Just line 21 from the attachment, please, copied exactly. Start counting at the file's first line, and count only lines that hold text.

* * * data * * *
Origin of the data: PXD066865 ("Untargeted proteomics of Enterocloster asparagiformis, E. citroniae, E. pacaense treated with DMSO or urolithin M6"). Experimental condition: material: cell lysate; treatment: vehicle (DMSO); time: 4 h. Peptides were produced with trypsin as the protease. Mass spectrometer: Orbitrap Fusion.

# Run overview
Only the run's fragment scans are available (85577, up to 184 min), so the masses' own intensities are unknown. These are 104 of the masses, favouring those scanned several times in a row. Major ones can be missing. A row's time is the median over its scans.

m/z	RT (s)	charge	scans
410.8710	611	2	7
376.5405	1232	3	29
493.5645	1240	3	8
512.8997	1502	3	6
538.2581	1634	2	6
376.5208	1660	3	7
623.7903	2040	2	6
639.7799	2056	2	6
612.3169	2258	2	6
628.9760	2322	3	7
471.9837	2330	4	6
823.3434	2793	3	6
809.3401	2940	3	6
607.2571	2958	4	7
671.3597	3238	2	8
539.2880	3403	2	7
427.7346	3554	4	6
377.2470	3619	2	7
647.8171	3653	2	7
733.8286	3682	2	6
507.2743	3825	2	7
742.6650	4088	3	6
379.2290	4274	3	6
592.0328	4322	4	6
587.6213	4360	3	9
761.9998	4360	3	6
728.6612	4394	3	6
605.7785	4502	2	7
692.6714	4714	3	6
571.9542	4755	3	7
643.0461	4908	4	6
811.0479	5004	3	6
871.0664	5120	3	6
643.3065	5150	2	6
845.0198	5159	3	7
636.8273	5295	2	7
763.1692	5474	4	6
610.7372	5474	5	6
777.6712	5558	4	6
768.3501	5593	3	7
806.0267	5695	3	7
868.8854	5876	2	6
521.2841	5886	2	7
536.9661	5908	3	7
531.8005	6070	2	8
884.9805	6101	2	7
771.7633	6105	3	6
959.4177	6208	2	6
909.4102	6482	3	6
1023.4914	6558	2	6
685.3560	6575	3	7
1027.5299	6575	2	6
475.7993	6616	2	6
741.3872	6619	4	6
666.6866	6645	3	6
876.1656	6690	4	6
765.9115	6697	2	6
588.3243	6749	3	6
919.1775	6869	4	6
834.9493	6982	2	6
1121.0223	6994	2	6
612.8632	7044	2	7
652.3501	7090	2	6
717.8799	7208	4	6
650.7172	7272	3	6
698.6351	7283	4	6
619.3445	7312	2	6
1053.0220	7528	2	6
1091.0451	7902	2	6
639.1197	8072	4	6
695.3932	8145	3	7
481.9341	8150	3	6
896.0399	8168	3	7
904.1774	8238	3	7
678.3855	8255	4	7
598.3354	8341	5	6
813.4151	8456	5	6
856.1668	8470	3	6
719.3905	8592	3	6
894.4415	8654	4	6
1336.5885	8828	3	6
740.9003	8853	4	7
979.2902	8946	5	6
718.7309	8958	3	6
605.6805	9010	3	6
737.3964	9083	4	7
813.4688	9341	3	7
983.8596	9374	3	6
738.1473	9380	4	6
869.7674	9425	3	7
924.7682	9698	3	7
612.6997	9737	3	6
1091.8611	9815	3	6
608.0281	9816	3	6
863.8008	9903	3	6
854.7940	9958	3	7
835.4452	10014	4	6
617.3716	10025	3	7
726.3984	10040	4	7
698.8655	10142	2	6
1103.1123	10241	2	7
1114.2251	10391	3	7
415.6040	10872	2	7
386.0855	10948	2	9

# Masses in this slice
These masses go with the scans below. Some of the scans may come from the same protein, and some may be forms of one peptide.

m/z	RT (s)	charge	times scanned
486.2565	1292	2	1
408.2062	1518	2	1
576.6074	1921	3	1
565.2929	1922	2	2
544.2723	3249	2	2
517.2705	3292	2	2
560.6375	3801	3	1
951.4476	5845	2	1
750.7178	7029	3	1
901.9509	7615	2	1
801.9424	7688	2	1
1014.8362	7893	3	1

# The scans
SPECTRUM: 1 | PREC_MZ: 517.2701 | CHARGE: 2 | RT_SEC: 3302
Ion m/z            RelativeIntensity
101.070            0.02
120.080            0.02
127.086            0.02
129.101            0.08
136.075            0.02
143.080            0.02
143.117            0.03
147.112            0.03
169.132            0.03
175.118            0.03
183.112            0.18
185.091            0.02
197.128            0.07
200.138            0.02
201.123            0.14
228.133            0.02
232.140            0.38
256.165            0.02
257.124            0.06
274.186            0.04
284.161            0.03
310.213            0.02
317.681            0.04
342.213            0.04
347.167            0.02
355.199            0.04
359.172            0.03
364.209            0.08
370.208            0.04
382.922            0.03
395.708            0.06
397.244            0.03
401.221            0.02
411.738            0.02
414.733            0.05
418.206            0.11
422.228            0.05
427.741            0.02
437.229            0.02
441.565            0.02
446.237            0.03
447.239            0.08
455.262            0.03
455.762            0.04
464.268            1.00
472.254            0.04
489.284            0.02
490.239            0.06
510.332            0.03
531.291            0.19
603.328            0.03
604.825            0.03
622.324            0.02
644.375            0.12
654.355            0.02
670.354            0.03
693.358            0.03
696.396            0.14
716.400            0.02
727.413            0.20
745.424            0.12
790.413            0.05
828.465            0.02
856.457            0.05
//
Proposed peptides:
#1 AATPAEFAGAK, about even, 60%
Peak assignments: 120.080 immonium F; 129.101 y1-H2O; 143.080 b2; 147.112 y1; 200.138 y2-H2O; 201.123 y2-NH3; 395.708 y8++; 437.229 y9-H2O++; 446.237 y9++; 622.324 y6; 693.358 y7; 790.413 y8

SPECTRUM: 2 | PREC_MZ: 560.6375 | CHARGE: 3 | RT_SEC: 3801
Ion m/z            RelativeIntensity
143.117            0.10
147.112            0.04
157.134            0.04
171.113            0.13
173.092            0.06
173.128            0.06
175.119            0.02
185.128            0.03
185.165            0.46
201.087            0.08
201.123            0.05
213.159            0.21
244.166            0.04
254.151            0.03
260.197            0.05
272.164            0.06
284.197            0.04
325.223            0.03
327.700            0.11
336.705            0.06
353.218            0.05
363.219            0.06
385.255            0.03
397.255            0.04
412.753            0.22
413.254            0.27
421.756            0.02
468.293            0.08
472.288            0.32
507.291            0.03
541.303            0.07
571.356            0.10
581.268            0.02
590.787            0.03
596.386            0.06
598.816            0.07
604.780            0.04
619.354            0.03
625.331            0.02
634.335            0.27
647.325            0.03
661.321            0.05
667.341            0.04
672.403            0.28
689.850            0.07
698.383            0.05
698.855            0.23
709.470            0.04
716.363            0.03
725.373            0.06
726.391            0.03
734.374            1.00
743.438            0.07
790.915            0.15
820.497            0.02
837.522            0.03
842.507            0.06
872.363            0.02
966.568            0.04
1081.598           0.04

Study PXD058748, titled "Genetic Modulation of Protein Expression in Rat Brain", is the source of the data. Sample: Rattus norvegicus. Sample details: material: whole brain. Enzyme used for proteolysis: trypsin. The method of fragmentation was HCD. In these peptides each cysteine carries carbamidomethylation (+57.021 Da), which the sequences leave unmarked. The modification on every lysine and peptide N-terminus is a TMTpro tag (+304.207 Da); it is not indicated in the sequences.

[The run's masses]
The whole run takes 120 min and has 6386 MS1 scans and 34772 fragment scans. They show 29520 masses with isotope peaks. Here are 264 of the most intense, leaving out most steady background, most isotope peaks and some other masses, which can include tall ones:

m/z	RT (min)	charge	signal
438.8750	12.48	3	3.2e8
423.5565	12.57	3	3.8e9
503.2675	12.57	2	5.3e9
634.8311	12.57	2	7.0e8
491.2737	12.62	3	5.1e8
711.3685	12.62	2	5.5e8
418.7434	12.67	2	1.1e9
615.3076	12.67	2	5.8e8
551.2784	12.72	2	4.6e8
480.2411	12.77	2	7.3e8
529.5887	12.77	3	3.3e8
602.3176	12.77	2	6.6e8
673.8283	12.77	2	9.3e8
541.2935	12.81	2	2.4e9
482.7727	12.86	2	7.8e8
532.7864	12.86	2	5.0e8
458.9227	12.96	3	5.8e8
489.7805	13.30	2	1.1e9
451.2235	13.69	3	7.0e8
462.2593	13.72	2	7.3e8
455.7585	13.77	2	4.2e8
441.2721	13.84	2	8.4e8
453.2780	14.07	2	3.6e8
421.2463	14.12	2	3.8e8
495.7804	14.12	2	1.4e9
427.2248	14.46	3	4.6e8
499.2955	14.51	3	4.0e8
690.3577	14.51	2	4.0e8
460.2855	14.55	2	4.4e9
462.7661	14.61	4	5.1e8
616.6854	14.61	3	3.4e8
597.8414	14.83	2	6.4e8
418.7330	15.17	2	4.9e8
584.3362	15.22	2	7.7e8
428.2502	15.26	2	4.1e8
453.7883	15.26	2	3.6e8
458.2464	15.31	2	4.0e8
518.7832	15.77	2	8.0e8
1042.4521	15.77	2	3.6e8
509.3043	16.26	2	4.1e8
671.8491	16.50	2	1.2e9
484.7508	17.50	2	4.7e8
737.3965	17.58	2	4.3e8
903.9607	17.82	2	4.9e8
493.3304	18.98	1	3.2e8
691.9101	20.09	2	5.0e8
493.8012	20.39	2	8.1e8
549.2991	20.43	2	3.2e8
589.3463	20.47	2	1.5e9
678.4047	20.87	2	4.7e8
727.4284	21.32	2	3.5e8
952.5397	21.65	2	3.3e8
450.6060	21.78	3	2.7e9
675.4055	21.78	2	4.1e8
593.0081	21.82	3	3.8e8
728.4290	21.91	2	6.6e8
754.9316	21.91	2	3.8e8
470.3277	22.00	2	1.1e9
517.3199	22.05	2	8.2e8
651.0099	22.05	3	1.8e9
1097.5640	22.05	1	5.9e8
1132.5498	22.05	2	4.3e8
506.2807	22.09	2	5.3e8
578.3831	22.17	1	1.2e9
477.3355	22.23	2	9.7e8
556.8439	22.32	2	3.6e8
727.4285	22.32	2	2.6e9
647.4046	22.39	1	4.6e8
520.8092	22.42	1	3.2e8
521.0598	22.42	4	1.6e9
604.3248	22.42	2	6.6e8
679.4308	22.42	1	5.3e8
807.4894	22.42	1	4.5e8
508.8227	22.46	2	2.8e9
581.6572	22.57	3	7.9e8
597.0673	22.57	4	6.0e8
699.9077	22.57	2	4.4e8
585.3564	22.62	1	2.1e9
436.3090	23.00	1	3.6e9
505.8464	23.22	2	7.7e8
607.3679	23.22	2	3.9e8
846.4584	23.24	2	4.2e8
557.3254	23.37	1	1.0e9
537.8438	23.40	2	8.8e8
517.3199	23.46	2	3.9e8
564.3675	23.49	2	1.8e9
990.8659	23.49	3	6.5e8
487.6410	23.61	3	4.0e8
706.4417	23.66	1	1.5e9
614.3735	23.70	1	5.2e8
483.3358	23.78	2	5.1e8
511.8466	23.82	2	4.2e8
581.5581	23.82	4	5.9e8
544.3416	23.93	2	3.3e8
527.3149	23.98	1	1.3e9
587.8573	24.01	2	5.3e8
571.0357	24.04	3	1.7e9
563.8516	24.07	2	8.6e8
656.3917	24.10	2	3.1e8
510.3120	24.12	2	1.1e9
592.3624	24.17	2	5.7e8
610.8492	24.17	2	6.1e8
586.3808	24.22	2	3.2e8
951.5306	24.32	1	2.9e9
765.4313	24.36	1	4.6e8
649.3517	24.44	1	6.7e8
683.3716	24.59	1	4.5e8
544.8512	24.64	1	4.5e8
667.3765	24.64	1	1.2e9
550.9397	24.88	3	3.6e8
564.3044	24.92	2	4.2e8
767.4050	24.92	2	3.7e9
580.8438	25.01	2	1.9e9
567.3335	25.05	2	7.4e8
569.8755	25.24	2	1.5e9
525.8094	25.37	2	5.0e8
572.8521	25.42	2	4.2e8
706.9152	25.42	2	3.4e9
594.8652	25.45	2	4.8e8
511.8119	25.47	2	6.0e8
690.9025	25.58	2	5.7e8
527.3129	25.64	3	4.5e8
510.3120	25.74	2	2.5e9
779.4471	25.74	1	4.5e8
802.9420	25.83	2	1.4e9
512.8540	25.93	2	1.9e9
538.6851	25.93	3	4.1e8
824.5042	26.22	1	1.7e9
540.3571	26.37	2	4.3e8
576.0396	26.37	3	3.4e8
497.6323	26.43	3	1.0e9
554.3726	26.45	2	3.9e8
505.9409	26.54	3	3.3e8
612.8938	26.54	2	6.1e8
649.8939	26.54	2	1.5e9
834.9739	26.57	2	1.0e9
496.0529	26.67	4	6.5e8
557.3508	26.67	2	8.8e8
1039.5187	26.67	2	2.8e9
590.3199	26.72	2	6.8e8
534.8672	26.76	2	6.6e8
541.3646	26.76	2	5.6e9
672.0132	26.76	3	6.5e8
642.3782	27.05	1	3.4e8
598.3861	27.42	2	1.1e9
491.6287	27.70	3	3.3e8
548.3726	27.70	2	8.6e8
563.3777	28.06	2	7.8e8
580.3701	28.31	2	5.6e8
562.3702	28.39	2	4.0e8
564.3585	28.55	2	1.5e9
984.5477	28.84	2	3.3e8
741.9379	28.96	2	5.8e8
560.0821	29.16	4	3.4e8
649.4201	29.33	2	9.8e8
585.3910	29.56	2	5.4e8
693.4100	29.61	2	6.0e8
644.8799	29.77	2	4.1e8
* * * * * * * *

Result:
427.7346	3554	4	6